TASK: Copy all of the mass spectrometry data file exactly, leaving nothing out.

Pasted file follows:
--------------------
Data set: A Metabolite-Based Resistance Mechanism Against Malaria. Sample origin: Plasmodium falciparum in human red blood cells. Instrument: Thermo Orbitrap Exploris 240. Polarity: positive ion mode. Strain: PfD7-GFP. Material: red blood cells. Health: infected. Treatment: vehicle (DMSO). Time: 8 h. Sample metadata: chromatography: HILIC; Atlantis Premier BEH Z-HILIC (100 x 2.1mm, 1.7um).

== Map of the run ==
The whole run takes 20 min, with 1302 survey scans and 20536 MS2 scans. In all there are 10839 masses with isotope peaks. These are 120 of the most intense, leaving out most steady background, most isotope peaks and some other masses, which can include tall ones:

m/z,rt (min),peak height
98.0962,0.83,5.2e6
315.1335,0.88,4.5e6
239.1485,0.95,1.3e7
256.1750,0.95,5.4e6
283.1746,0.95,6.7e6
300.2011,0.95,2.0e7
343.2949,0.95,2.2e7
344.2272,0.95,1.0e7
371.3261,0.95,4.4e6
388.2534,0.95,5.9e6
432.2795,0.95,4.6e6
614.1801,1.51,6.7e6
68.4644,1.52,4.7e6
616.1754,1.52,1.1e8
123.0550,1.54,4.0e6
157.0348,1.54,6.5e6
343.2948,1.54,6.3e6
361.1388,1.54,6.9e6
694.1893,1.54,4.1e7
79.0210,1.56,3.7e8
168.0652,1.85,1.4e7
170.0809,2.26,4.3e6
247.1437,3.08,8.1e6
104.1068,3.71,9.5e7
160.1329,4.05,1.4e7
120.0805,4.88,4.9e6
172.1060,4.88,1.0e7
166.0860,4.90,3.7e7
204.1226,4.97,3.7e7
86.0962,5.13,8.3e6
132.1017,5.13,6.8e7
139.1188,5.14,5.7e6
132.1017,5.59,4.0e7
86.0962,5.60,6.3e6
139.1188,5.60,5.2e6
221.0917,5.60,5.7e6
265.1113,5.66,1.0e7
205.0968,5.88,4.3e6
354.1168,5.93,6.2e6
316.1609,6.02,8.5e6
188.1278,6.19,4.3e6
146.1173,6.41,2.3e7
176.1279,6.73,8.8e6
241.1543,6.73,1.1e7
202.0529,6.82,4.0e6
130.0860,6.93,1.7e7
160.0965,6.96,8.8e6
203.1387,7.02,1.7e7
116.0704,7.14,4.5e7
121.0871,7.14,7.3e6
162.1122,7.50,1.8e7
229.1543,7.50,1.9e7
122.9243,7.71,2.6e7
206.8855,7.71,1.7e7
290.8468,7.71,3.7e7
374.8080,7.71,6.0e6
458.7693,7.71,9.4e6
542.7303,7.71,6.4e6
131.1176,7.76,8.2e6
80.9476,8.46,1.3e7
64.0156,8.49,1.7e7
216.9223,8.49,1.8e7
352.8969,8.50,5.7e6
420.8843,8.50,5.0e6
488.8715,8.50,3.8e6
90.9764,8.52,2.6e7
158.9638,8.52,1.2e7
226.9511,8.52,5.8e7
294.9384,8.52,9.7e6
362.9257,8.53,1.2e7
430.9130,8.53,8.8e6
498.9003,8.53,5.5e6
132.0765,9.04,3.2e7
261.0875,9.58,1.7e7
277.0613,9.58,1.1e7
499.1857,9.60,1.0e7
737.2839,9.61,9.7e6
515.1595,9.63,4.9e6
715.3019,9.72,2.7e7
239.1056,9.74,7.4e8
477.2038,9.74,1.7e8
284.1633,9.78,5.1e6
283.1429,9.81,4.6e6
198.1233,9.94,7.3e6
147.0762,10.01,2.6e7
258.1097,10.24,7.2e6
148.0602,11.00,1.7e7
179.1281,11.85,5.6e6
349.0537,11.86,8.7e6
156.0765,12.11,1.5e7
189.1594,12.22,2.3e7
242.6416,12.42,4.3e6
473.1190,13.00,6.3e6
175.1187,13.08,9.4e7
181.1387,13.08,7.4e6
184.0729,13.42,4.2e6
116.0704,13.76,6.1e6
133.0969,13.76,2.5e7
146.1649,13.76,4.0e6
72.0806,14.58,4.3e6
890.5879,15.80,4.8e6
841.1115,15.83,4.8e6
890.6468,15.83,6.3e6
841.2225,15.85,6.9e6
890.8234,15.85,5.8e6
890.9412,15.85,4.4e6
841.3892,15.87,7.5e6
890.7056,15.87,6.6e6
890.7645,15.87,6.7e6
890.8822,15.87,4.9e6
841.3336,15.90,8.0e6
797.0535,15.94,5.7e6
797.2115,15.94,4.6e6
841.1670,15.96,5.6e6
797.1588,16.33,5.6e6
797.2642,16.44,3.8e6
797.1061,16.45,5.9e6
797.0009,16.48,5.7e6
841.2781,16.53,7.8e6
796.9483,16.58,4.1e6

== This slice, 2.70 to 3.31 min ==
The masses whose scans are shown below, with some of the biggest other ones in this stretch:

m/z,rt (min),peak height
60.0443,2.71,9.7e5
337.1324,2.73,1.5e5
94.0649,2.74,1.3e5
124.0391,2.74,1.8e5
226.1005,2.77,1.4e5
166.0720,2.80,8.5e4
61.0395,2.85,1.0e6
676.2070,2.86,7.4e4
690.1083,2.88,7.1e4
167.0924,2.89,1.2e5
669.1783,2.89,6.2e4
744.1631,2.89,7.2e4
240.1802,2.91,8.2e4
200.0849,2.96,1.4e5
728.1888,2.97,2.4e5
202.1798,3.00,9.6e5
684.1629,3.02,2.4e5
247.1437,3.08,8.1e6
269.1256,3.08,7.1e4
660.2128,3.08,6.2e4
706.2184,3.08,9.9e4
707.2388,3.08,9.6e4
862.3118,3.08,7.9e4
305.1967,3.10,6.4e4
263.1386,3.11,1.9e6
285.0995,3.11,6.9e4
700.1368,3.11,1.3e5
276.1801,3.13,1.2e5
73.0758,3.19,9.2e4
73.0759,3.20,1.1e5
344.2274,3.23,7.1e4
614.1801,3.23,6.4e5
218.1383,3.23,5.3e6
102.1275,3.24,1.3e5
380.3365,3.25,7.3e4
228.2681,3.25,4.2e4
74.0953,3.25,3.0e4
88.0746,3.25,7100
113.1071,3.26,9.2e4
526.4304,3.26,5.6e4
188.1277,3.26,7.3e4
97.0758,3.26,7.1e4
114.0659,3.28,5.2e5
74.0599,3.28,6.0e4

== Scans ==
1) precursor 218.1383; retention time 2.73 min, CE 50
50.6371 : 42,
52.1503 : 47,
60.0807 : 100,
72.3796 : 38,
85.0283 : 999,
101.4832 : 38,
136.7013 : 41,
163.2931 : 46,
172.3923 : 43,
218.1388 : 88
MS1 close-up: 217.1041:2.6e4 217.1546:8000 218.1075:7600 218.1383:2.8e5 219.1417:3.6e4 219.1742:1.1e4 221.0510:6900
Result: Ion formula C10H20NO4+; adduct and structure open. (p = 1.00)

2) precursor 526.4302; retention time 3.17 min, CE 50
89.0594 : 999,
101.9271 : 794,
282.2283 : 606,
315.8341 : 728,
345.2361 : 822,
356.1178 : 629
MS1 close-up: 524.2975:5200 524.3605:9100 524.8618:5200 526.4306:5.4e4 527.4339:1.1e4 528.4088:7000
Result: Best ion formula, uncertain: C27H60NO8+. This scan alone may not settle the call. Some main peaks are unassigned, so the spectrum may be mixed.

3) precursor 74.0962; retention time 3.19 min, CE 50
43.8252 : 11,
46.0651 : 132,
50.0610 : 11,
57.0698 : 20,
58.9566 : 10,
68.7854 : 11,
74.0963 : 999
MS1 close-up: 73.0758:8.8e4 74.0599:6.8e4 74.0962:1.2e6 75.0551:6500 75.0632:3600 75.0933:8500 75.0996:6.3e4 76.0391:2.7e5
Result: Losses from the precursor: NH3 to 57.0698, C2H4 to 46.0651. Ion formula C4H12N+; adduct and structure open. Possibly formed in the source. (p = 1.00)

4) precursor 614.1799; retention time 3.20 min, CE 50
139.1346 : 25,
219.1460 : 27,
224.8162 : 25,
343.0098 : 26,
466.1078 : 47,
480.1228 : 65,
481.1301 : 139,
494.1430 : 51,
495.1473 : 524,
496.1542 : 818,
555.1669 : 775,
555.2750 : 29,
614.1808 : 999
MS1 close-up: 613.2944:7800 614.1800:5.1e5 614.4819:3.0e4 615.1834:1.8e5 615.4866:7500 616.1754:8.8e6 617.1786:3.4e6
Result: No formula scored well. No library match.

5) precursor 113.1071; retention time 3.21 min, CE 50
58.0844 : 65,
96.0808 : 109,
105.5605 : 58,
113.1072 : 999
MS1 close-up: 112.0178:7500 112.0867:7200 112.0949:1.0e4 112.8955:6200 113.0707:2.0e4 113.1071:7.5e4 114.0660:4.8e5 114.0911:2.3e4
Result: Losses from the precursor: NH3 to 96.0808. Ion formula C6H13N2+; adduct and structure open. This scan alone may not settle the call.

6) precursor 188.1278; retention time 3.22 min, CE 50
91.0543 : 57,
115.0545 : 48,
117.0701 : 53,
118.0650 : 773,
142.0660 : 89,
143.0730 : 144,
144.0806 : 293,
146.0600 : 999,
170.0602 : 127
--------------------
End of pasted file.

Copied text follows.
Data set: A Metabolite-Based Resistance Mechanism Against Malaria. Sample origin: Plasmodium falciparum in human red blood cells. Instrument: Thermo Orbitrap Exploris 240. Polarity: positive ion mode. Strain: PfD7-GFP. Material: red blood cells. Health: infected. Treatment: vehicle (DMSO). Time: 8 h. Sample metadata: chromatography: HILIC; Atlantis Premier BEH Z-HILIC (100 x 2.1mm, 1.7um).

== Map of the run ==
The whole run takes 20 min, with 1302 survey scans and 20536 MS2 scans. In all there are 10839 masses with isotope peaks. These are 120 of the most intense, leaving out most steady background, most isotope peaks and some other masses, which can include tall ones:

m/z,rt (min),peak height
98.0962,0.83,5.2e6
315.1335,0.88,4.5e6
239.1485,0.95,1.3e7
256.1750,0.95,5.4e6
283.1746,0.95,6.7e6
300.2011,0.95,2.0e7
343.2949,0.95,2.2e7
344.2272,0.95,1.0e7
371.3261,0.95,4.4e6
388.2534,0.95,5.9e6
432.2795,0.95,4.6e6
614.1801,1.51,6.7e6
68.4644,1.52,4.7e6
616.1754,1.52,1.1e8
123.0550,1.54,4.0e6
157.0348,1.54,6.5e6
343.2948,1.54,6.3e6
361.1388,1.54,6.9e6
694.1893,1.54,4.1e7
79.0210,1.56,3.7e8
168.0652,1.85,1.4e7
170.0809,2.26,4.3e6
247.1437,3.08,8.1e6
104.1068,3.71,9.5e7
160.1329,4.05,1.4e7
120.0805,4.88,4.9e6
172.1060,4.88,1.0e7
166.0860,4.90,3.7e7
204.1226,4.97,3.7e7
86.0962,5.13,8.3e6
132.1017,5.13,6.8e7
139.1188,5.14,5.7e6
132.1017,5.59,4.0e7
86.0962,5.60,6.3e6
139.1188,5.60,5.2e6
221.0917,5.60,5.7e6
265.1113,5.66,1.0e7
205.0968,5.88,4.3e6
354.1168,5.93,6.2e6
316.1609,6.02,8.5e6
188.1278,6.19,4.3e6
146.1173,6.41,2.3e7
176.1279,6.73,8.8e6
241.1543,6.73,1.1e7
202.0529,6.82,4.0e6
130.0860,6.93,1.7e7
160.0965,6.96,8.8e6
203.1387,7.02,1.7e7
116.0704,7.14,4.5e7
121.0871,7.14,7.3e6
162.1122,7.50,1.8e7
229.1543,7.50,1.9e7
122.9243,7.71,2.6e7
206.8855,7.71,1.7e7
290.8468,7.71,3.7e7
374.8080,7.71,6.0e6
458.7693,7.71,9.4e6
542.7303,7.71,6.4e6
131.1176,7.76,8.2e6
80.9476,8.46,1.3e7
64.0156,8.49,1.7e7
216.9223,8.49,1.8e7
352.8969,8.50,5.7e6
420.8843,8.50,5.0e6
488.8715,8.50,3.8e6
90.9764,8.52,2.6e7
158.9638,8.52,1.2e7
226.9511,8.52,5.8e7
294.9384,8.52,9.7e6
362.9257,8.53,1.2e7
430.9130,8.53,8.8e6
498.9003,8.53,5.5e6
132.0765,9.04,3.2e7
261.0875,9.58,1.7e7
277.0613,9.58,1.1e7
499.1857,9.60,1.0e7
737.2839,9.61,9.7e6
515.1595,9.63,4.9e6
715.3019,9.72,2.7e7
239.1056,9.74,7.4e8
477.2038,9.74,1.7e8
284.1633,9.78,5.1e6
283.1429,9.81,4.6e6
198.1233,9.94,7.3e6
147.0762,10.01,2.6e7
258.1097,10.24,7.2e6
148.0602,11.00,1.7e7
179.1281,11.85,5.6e6
349.0537,11.86,8.7e6
156.0765,12.11,1.5e7
189.1594,12.22,2.3e7
242.6416,12.42,4.3e6
473.1190,13.00,6.3e6
175.1187,13.08,9.4e7
181.1387,13.08,7.4e6
184.0729,13.42,4.2e6
116.0704,13.76,6.1e6
133.0969,13.76,2.5e7
146.1649,13.76,4.0e6
72.0806,14.58,4.3e6
890.5879,15.80,4.8e6
841.1115,15.83,4.8e6
890.6468,15.83,6.3e6
841.2225,15.85,6.9e6
890.8234,15.85,5.8e6
890.9412,15.85,4.4e6
841.3892,15.87,7.5e6
890.7056,15.87,6.6e6
890.7645,15.87,6.7e6
890.8822,15.87,4.9e6
841.3336,15.90,8.0e6
797.0535,15.94,5.7e6
797.2115,15.94,4.6e6
841.1670,15.96,5.6e6
797.1588,16.33,5.6e6
797.2642,16.44,3.8e6
797.1061,16.45,5.9e6
797.0009,16.48,5.7e6
841.2781,16.53,7.8e6
796.9483,16.58,4.1e6

== This slice, 2.70 to 3.31 min ==
The masses whose scans are shown below, with some of the biggest other ones in this stretch:

m/z,rt (min),peak height
60.0443,2.71,9.7e5
337.1324,2.73,1.5e5
94.0649,2.74,1.3e5
124.0391,2.74,1.8e5
226.1005,2.77,1.4e5
166.0720,2.80,8.5e4
61.0395,2.85,1.0e6
676.2070,2.86,7.4e4
690.1083,2.88,7.1e4
167.0924,2.89,1.2e5
669.1783,2.89,6.2e4
744.1631,2.89,7.2e4
240.1802,2.91,8.2e4
200.0849,2.96,1.4e5
728.1888,2.97,2.4e5
202.1798,3.00,9.6e5
684.1629,3.02,2.4e5
247.1437,3.08,8.1e6
269.1256,3.08,7.1e4
660.2128,3.08,6.2e4
706.2184,3.08,9.9e4
707.2388,3.08,9.6e4
862.3118,3.08,7.9e4
305.1967,3.10,6.4e4
263.1386,3.11,1.9e6
285.0995,3.11,6.9e4
700.1368,3.11,1.3e5
276.1801,3.13,1.2e5
73.0758,3.19,9.2e4
73.0759,3.20,1.1e5
344.2274,3.23,7.1e4
614.1801,3.23,6.4e5
218.1383,3.23,5.3e6
102.1275,3.24,1.3e5
380.3365,3.25,7.3e4
228.2681,3.25,4.2e4
74.0953,3.25,3.0e4
88.0746,3.25,7100
113.1071,3.26,9.2e4
526.4304,3.26,5.6e4
188.1277,3.26,7.3e4
97.0758,3.26,7.1e4
114.0659,3.28,5.2e5
74.0599,3.28,6.0e4

== Scans ==
1) precursor 218.1383; retention time 2.73 min, CE 50
50.6371 : 42,
52.1503 : 47,
60.0807 : 100,
72.3796 : 38,
85.0283 : 999,
101.4832 : 38,
136.7013 : 41,
163.2931 : 46,
172.3923 : 43,
218.1388 : 88
MS1 close-up: 217.1041:2.6e4 217.1546:8000 218.1075:7600 218.1383:2.8e5 219.1417:3.6e4 219.1742:1.1e4 221.0510:6900
Result: Ion formula C10H20NO4+; adduct and structure open. (p = 1.00)

2) precursor 526.4302; retention time 3.17 min, CE 50
89.0594 : 999,
101.9271 : 794,
282.2283 : 606,
315.8341 : 728,
345.2361 : 822,
356.1178 : 629
MS1 close-up: 524.2975:5200 524.3605:9100 524.8618:5200 526.4306:5.4e4 527.4339:1.1e4 528.4088:7000
Result: Best ion formula, uncertain: C27H60NO8+. This scan alone may not settle the call. Some main peaks are unassigned, so the spectrum may be mixed.

3) precursor 74.0962; retention time 3.19 min, CE 50
43.8252 : 11,
46.0651 : 132,
50.0610 : 11,
57.0698 : 20,
58.9566 : 10,
68.7854 : 11,
74.0963 : 999
MS1 close-up: 73.0758:8.8e4 74.0599:6.8e4 74.0962:1.2e6 75.0551:6500 75.0632:3600 75.0933:8500 75.0996:6.3e4 76.0391:2.7e5
Result: Losses from the precursor: NH3 to 57.0698, C2H4 to 46.0651. Ion formula C4H12N+; adduct and structure open. Possibly formed in the source. (p = 1.00)

4) precursor 614.1799; retention time 3.20 min, CE 50
139.1346 : 25,
219.1460 : 27,
224.8162 : 25,
343.0098 : 26,
466.1078 : 47,
480.1228 : 65,
481.1301 : 139,
494.1430 : 51,
495.1473 : 524,
496.1542 : 818,
555.1669 : 775,
555.2750 : 29,
614.1808 : 999
MS1 close-up: 613.2944:7800 614.1800:5.1e5 614.4819:3.0e4 615.1834:1.8e5 615.4866:7500 616.1754:8.8e6 617.1786:3.4e6
Result: No formula scored well. No library match.

5) precursor 113.1071; retention time 3.21 min, CE 50
58.0844 : 65,
96.0808 : 109,
105.5605 : 58,
113.1072 : 999
MS1 close-up: 112.0178:7500 112.0867:7200 112.0949:1.0e4 112.8955:6200 113.0707:2.0e4 113.1071:7.5e4 114.0660:4.8e5 114.0911:2.3e4
Result: Losses from the precursor: NH3 to 96.0808. Ion formula C6H13N2+; adduct and structure open. This scan alone may not settle the call.

6) precursor 188.1278; retention time 3.22 min, CE 50
91.0543 : 57,
115.0545 : 48,
117.0701 : 53,
118.0650 : 773,
142.0660 : 89,
143.0730 : 144,
144.0806 : 293,
146.0600 : 999,
170.0602 : 127